The Justice Department has announced that it will deliver special counsel Robert S. Mueller III’s report to Congress and the public on Thursday morning, but with redactions of grand jury information (and other categories of information) that will leave innumerable gaps in our understanding of what Mueller uncovered. Many commentators have suggested that Congress’s only mechanism for securing an unredacted report is to launch a formal impeachment inquiry — a blind step forward with great political risks for congressional Democrats and the party overall.
That unpleasant choice looked to be the upshot of the U.S. Court of Appeals for the District of Columbia Circuit’s recent 2-to-1 decision in McKeever v. Barr, which held that the courts lack “inherent power” to order disclosure of grand jury material and instead must hew to the six exceptions describing when such material can be released — exceptions that are delineated in Rule 6(e) of the Federal Rules of Civil Procedure.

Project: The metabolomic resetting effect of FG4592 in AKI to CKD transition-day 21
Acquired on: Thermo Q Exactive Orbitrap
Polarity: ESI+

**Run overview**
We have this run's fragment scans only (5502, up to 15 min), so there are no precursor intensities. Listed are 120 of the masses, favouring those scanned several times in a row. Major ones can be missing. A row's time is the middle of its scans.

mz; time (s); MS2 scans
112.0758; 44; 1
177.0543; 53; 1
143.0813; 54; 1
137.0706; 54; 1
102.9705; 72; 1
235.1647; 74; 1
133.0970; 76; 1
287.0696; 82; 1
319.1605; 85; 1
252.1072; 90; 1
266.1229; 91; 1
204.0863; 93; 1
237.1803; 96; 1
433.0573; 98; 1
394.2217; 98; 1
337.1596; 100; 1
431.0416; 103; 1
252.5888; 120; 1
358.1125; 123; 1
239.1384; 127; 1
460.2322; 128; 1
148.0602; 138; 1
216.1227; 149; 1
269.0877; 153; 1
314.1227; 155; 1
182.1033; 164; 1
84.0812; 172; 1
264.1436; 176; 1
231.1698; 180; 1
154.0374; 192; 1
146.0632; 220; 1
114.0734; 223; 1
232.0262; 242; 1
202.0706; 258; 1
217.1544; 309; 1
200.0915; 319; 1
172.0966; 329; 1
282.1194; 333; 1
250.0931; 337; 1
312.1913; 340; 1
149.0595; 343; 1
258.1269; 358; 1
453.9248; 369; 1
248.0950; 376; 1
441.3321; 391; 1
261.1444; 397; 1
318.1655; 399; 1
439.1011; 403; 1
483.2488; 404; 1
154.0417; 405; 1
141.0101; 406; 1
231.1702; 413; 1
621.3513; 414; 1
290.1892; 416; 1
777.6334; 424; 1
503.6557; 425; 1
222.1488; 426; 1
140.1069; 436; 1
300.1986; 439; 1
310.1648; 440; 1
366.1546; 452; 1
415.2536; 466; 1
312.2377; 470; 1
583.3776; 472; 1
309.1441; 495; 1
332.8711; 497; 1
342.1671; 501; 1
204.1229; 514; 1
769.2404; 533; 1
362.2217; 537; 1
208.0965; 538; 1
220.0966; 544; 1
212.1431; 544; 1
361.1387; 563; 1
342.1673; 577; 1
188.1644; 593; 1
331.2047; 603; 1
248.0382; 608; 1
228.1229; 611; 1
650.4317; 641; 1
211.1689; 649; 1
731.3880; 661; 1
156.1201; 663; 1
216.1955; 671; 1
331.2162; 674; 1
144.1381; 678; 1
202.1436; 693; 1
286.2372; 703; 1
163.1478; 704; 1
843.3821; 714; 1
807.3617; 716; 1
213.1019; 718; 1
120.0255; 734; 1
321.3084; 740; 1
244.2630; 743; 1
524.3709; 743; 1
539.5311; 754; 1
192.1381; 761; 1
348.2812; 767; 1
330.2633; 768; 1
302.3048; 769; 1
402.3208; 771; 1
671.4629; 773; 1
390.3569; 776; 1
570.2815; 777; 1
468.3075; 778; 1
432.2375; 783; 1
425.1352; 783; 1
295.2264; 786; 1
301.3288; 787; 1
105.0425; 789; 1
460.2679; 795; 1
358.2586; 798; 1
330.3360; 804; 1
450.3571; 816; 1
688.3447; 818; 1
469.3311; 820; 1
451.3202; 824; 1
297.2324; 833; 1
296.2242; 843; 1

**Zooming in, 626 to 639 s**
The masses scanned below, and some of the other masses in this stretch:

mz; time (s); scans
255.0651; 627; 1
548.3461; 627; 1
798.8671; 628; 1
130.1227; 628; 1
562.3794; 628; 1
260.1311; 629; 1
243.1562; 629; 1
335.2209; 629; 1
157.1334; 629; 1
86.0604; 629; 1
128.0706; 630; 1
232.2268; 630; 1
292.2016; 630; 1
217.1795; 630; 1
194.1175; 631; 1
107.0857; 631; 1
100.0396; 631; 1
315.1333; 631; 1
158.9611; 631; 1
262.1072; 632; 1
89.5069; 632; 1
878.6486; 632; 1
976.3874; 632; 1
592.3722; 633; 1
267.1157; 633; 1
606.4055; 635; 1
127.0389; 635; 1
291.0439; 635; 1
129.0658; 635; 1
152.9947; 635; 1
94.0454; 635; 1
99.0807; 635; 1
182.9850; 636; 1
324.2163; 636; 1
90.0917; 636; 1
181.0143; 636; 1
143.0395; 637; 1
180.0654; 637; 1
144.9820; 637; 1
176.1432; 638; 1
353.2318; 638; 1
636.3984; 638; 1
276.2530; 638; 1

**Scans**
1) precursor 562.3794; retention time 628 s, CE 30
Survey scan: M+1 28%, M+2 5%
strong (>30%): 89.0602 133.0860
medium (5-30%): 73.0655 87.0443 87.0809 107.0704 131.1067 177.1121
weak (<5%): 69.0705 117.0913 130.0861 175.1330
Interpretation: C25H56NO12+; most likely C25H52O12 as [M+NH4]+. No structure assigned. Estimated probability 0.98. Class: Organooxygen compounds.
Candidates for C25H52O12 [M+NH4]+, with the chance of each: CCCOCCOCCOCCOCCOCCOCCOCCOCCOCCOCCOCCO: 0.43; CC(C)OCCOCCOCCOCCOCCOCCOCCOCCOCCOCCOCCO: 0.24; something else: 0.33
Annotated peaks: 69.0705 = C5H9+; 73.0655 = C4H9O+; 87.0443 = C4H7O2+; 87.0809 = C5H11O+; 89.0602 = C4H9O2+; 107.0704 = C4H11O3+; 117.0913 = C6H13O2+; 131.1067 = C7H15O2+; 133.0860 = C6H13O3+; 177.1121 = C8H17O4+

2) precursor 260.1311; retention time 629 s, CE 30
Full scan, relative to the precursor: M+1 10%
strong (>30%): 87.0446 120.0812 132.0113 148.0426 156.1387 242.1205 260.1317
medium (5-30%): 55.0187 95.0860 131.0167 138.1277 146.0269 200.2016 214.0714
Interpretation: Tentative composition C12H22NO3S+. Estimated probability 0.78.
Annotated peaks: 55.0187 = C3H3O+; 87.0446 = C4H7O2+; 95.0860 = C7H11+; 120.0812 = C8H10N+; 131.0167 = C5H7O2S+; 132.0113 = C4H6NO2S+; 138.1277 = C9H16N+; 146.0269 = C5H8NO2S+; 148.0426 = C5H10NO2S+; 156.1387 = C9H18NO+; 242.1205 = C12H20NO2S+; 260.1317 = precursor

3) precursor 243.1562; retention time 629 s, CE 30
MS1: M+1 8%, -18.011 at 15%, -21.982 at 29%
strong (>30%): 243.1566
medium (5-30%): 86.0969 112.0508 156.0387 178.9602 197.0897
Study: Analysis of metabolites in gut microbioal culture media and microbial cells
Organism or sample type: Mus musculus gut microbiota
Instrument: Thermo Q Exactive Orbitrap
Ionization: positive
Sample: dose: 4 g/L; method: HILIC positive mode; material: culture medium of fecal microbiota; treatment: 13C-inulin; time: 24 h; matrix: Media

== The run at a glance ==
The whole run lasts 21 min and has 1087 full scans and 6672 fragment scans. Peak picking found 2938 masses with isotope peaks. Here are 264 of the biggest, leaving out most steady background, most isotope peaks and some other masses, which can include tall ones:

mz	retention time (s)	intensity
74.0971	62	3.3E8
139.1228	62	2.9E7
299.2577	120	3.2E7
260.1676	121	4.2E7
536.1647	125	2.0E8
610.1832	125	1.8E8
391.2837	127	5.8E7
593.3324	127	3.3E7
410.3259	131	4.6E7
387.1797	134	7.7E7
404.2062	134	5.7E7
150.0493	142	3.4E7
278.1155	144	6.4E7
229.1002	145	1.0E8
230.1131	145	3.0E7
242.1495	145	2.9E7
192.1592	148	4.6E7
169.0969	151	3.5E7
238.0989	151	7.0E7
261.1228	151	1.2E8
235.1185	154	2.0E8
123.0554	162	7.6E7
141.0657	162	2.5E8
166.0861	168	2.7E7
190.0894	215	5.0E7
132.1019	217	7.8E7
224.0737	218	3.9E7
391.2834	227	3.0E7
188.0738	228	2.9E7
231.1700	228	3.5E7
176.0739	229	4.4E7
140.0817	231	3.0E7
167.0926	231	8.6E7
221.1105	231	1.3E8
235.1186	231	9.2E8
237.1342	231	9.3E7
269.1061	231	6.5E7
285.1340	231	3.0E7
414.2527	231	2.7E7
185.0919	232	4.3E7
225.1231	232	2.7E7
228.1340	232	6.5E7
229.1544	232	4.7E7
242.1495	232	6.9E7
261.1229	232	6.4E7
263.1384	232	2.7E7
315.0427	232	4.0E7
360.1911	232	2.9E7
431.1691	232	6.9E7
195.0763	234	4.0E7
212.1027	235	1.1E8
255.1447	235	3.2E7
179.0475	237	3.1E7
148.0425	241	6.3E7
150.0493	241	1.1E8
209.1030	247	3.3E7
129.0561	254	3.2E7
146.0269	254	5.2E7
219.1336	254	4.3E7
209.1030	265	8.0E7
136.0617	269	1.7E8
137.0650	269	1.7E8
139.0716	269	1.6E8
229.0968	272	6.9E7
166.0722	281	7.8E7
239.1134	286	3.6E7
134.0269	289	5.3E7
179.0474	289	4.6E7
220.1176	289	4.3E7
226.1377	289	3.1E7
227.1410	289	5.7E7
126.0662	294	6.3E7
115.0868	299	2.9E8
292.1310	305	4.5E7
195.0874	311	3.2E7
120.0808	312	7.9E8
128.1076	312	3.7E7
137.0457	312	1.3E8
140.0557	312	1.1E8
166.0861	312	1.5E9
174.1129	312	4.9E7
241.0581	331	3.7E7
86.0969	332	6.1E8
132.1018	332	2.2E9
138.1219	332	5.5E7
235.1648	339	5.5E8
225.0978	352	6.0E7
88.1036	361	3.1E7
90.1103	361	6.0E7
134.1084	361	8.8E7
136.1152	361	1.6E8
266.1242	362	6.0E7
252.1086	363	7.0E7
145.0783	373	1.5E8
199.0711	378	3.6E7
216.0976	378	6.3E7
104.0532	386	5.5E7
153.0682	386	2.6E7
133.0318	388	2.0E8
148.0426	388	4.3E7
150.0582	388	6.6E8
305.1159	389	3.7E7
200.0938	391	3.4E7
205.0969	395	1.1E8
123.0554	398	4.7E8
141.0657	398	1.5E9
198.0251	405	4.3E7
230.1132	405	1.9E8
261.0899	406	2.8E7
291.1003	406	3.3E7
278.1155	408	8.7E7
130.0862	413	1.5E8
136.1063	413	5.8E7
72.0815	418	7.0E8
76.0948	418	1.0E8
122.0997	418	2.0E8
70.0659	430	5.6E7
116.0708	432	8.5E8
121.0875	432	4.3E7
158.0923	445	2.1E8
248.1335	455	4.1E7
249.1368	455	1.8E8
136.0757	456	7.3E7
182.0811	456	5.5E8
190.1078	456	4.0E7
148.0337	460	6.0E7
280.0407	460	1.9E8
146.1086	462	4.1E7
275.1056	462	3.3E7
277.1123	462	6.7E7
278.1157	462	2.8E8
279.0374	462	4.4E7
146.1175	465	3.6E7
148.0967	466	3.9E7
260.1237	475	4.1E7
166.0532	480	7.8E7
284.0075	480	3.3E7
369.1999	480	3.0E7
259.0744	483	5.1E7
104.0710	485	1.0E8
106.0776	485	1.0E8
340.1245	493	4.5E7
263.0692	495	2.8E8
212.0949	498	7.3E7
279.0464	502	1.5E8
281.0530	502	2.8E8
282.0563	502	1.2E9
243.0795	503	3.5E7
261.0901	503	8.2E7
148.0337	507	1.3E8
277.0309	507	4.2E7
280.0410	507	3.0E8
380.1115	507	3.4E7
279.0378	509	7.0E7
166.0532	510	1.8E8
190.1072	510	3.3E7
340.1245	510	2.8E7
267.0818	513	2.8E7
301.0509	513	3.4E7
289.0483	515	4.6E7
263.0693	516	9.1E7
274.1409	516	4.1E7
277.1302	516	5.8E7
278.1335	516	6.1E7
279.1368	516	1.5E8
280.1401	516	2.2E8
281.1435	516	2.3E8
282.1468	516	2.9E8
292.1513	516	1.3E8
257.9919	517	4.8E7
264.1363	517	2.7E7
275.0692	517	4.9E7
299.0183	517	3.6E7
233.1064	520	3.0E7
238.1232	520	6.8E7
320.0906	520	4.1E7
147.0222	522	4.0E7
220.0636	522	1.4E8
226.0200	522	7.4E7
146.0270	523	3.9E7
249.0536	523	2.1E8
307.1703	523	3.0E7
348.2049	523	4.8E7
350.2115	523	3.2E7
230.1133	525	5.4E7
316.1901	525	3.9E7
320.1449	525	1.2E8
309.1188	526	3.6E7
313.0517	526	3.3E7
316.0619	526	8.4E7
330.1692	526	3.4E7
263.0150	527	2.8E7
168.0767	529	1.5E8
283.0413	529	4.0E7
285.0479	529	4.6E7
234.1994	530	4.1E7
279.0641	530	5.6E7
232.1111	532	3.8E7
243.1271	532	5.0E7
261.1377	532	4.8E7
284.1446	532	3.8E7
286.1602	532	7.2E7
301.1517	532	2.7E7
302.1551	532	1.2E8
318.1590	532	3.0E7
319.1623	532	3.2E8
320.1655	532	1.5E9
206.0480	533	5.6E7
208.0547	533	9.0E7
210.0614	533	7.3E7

One of those six is disclosure “preliminary to or in connection with a judicial proceeding.” And while it may seem anomalous, several courts have held — and the D.C. Circuit in McKeever expressly affirmed — that “judicial proceeding” within the meaning of the rule encompasses an impeachment inquiry by Congress.